As a huge fan of “the Ace,” I was disappointed that the Revellution Demon wasn’t ranked higher, either by fans or by the Insider voters. The car was a killer in 1972 – maybe the only car that could rival the famed Pat Foster-driven Barry Setzer Vega? – and, in my opinion, is easily the most identifiable car on McCulloch’s résumé. Because I would include “the Ace” on any Funny Car top-10 drivers list (maybe even in my top five), it stands to reason that this signature car ranked higher on my personal list.
 
Rabid Funny Car fan Mark “Hog Wild” Elms’ email expressing his disappointment on “the Ace’s” place began with the subject line “I Can’t Believe It” and went from there. “I believe Phil y'all should have set age limits on the voting,” he wrote. “I feel that many, many fan voters just didn't have the experience that you and I and many of your contributors have. Ed McCulloch was a badass, great driver and I believe he won the U.S. Nationals a few times, too. I figured Bernstein, Nicholson, or Beckman was next. I watched Ed many times, and I have that 1/18th model of his car still in the box."
 
So here’s a quick recap of the fan vs. Insider vote.
Car Fan Vote Insider Vote
Ed McCulloch Revellution Demon 14 16
Danny Ongais/Mickey Thompson Mustang 15 Higher
Kenny Bernstein Bud King Tempo 16 14
Don Prudhomme Pepsi Challenger 17 19
Jim White/Hawaiian Punch Dodge 18 18
Gene Snow Rambunctious Challenger 19 15
Jack Chrisman Comet 20 17
 
As I’m sure you’re aware, Tony Pedregon, in his role as NHRA FOX analyst, also has been offering his personal top-20 list, though his criteria seems to be more personal than analytical, which makes for a cool juxtaposition with the other voting. Here are his picks so far:
 
14. Joe Pisano/Tom Ridings Arrow (1978)
15. Dale Pulde War Eagle Trans Am (1977)
16. Jim Green/Richard Rogers Green Elephant Vega (1977)
17. Gordie Bonin Bubble Up Trans Am (1977)
18. Al Segrini Black Magic Vega (1974-75)
19. Dale Armstrong/Mike Kase Speed Racer Omni (1980-81)
20. Tom Prock Detroit Tiger Monza (1975-76)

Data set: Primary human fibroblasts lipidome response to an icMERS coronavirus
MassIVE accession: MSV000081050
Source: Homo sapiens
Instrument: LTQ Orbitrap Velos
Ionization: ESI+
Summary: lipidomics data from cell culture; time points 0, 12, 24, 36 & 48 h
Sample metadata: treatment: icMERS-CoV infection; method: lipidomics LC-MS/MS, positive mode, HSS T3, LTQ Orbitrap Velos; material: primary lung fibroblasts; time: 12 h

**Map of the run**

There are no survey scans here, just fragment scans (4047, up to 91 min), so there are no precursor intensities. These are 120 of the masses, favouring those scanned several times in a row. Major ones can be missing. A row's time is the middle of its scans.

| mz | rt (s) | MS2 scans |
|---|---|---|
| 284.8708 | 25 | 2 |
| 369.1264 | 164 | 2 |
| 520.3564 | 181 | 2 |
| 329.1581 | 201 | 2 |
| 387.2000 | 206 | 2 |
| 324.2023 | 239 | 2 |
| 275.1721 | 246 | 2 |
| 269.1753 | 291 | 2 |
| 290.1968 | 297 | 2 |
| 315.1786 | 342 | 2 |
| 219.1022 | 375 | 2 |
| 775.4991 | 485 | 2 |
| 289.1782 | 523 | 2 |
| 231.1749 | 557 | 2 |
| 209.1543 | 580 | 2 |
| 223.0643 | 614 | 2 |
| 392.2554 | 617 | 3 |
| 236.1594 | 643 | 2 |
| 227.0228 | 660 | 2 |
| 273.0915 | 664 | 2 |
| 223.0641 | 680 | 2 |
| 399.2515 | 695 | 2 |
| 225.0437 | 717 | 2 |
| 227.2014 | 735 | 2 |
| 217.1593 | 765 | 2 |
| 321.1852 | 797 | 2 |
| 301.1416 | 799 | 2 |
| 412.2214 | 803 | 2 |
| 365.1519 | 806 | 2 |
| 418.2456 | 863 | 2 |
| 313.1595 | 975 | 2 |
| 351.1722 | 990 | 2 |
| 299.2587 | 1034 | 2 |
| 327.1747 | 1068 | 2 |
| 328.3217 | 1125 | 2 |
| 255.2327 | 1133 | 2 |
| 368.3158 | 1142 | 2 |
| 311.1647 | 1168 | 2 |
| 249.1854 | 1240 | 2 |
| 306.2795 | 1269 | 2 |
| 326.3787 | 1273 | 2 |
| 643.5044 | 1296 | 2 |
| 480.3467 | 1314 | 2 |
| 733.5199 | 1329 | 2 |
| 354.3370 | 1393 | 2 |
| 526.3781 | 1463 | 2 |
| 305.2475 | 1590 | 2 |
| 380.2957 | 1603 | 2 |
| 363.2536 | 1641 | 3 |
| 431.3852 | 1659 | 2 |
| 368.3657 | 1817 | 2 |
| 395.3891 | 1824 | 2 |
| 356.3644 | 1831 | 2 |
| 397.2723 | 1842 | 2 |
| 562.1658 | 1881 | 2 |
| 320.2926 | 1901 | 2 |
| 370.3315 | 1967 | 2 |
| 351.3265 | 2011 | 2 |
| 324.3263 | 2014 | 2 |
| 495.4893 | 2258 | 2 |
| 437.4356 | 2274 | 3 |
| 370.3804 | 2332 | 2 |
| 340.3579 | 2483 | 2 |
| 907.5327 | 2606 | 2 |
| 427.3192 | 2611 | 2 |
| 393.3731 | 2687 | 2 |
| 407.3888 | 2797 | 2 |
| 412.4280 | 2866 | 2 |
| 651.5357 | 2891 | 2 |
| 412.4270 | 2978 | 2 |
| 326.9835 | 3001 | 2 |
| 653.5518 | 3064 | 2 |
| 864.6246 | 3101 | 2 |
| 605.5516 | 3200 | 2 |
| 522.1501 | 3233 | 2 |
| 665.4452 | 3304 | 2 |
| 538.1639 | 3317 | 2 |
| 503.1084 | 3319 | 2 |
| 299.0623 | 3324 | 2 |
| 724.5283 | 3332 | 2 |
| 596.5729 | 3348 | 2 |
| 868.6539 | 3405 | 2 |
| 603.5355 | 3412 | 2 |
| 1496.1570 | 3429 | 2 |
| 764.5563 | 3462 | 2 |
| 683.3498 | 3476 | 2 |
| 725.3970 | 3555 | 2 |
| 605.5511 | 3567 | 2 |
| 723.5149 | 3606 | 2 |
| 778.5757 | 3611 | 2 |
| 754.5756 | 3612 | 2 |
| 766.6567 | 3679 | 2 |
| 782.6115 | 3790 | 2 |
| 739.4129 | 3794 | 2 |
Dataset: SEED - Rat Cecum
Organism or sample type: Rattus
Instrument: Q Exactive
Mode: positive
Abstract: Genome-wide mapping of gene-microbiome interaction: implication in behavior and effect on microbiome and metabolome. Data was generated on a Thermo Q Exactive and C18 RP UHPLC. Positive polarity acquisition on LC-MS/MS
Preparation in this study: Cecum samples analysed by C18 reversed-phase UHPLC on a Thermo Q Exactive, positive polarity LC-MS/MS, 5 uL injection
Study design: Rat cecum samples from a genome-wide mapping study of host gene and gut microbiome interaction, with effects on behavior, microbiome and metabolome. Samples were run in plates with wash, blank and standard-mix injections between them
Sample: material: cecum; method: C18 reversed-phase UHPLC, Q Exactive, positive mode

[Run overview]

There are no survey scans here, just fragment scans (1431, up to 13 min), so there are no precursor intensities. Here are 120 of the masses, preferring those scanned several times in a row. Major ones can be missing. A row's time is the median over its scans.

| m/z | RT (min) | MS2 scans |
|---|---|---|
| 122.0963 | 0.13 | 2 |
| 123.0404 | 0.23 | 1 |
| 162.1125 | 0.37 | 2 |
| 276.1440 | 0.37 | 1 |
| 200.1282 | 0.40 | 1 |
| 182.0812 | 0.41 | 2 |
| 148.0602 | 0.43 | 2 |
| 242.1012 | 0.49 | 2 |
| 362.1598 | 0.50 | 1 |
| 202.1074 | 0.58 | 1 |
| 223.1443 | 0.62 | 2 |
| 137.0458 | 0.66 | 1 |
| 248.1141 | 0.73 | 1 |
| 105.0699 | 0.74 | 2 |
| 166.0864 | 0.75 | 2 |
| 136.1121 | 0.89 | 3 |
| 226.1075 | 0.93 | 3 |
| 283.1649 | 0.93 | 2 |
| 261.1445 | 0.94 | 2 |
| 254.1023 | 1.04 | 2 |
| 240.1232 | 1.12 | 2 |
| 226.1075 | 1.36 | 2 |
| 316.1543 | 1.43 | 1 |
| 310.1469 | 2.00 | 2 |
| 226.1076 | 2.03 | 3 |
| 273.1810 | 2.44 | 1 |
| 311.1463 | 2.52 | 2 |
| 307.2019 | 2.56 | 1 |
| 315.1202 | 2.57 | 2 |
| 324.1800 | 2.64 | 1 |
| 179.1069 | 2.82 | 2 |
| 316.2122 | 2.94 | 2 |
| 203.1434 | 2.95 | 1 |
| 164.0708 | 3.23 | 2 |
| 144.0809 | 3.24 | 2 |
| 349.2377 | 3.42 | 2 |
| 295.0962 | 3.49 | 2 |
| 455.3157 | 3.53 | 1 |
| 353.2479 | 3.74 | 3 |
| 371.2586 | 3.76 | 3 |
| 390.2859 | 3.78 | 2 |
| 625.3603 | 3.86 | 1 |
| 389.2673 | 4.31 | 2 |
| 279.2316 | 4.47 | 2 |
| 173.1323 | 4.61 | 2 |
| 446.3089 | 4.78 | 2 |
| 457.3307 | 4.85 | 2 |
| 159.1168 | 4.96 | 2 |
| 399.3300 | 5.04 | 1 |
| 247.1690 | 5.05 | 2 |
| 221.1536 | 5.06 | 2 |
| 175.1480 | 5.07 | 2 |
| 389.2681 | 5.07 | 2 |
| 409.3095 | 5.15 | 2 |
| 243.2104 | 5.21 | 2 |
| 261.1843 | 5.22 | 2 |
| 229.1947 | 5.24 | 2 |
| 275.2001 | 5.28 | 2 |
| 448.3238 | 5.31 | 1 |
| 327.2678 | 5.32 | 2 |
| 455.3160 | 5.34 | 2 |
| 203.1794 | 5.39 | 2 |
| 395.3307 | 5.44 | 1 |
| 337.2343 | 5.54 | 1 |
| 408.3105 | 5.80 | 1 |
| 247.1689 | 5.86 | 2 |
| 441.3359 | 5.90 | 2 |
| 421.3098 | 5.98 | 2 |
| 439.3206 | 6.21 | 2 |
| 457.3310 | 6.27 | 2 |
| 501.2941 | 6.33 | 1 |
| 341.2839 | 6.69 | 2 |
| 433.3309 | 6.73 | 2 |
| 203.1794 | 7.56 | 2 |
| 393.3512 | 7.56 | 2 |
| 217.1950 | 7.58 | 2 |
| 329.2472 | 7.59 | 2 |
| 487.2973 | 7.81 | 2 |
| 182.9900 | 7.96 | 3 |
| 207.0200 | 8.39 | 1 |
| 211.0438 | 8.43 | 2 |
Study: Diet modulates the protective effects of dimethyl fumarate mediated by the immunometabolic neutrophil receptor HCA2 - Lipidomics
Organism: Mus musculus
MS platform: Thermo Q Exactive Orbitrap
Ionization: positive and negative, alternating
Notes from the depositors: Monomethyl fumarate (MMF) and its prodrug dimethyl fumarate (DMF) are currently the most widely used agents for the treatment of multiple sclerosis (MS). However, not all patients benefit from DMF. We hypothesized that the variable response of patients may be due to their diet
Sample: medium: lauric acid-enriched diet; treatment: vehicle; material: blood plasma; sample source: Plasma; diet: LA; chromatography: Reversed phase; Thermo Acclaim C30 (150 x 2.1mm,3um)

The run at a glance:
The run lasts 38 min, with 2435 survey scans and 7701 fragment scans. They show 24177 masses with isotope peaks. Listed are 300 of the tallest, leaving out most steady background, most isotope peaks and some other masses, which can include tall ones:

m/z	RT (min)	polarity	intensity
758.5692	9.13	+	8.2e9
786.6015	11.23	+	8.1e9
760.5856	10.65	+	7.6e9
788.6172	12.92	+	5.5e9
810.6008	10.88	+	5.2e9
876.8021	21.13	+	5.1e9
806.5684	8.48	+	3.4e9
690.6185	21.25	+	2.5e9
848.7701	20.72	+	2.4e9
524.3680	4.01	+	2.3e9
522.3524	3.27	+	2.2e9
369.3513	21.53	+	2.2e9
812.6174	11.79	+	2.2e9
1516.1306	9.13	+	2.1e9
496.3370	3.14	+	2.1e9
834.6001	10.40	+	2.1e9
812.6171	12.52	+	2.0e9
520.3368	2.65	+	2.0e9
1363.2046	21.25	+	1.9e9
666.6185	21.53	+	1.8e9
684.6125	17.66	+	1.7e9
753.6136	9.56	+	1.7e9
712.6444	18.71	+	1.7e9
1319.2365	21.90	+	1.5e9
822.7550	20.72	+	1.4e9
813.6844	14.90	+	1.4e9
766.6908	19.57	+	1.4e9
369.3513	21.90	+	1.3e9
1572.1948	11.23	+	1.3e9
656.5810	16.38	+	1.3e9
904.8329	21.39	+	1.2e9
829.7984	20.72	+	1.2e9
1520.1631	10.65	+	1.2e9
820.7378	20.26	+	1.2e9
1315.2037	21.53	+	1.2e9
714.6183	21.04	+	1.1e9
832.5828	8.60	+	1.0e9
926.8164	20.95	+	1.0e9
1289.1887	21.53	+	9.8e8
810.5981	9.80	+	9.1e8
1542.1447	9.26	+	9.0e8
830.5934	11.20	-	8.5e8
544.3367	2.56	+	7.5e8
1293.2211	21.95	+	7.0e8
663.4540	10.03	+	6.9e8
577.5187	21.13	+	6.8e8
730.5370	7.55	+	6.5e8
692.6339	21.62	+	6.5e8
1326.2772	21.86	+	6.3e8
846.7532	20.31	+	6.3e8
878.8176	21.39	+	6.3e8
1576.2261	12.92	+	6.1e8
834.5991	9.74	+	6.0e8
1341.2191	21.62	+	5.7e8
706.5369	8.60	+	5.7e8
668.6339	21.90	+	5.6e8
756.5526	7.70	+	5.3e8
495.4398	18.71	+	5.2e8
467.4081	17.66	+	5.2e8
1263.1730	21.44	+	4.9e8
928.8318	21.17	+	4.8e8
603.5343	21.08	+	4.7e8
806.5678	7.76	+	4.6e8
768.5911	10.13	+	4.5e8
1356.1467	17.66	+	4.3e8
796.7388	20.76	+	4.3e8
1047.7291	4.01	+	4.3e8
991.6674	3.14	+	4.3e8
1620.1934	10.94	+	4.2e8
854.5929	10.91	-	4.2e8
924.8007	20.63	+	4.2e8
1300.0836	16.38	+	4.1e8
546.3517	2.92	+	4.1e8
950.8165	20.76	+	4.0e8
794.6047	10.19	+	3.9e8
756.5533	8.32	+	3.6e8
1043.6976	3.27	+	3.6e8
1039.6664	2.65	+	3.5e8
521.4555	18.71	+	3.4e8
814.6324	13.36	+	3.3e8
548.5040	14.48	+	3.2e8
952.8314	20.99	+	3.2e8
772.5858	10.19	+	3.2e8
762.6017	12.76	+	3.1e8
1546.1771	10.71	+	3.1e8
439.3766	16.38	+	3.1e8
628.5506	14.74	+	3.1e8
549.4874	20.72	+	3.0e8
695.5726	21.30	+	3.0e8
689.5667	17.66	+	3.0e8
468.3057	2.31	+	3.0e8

I broke down his 18 to 20 previously, and, on a pure fan basis, I love his 14 through 17 picks. I’ve been a big Pisano fan since I built my first Revell model, the 1973 Pisano & Matsubara Vega. “Papa Joe” always had the coolest paint schemes in the 1970s, and the Arrow certainly was one of them with its bold flames graphics.
 
The War Eagle Trans Am is the first of Pedregon’s picks that also is on the fan-vote list, but substantially higher. Like the Pisano cars, Pulde and partner Mike Hamby’s rides were always sharp, and combined with the ultra-sleek profile of those Trans Am bodies, it looked fast even standing still.
 
I’ve also always had an affection for the Green Elephant machines, hard-running cars (despite their mythologically “bad luck” green color) that reached a couple of final rounds, including in Indy in 1977. That is the Vega that Pedregon singled out, though they also had success with Frank Hall, Rob Bruins, and Mike Miller behind the wheel. I did a wonderful interview a few years ago with Jim and Betty Green to talk about their history that you might enjoy. Check it out here.
 
And finally, Bonin’s Bubble Up Trans Am, another car that I was sad did not make the Top 20 list. Bonin was a personal friend of mine, a kinship forged during his post-driving years working in NHRA’s Marketing Department. I couldn’t believe how lucky I was back then, being able to work side by side every day with Bonin and former Top Fuel ace Carl Olson, who also worked at NHRA then. How cool to work with guys you had watched and cheered for! Bonin’s car was also a ’77 Trans Am (Pedregon sure likes cars from 1977!), and the green and red, white, and blue graphics made the car look even more sleek. We lost Gordie a few years ago, but I’ll always be a fan of his.
 
We’ll unveil both the fan-vote and Pedregon's pick for No. 13 this weekend, so watch for it on the FOX show Saturday or on NHRA.com Sunday. Much discussion to follow, I’m sure.
A Kean memoryFriday, June 17, 2016

Response to last week’s column full o’ photos was deliciously marvelous, with lots of my pals here digging my amateurish attempts because, after all, even a bad photo of a great Funny Car is worth seeing, right?

As I’ve said numerous times, sometimes the quality doesn’t matter as much as the fact that A) sometimes we’re seeing an image that has never been shown in public, retrieved from some old shoebox in the attic, and B) we’re all seeing the past through one eyewitness’ exact view, how he or she saw it and is helped to remember it, which either stokes the memory, refreshes the memory, or even brings the memory to light from the dark corners of Forgottenville.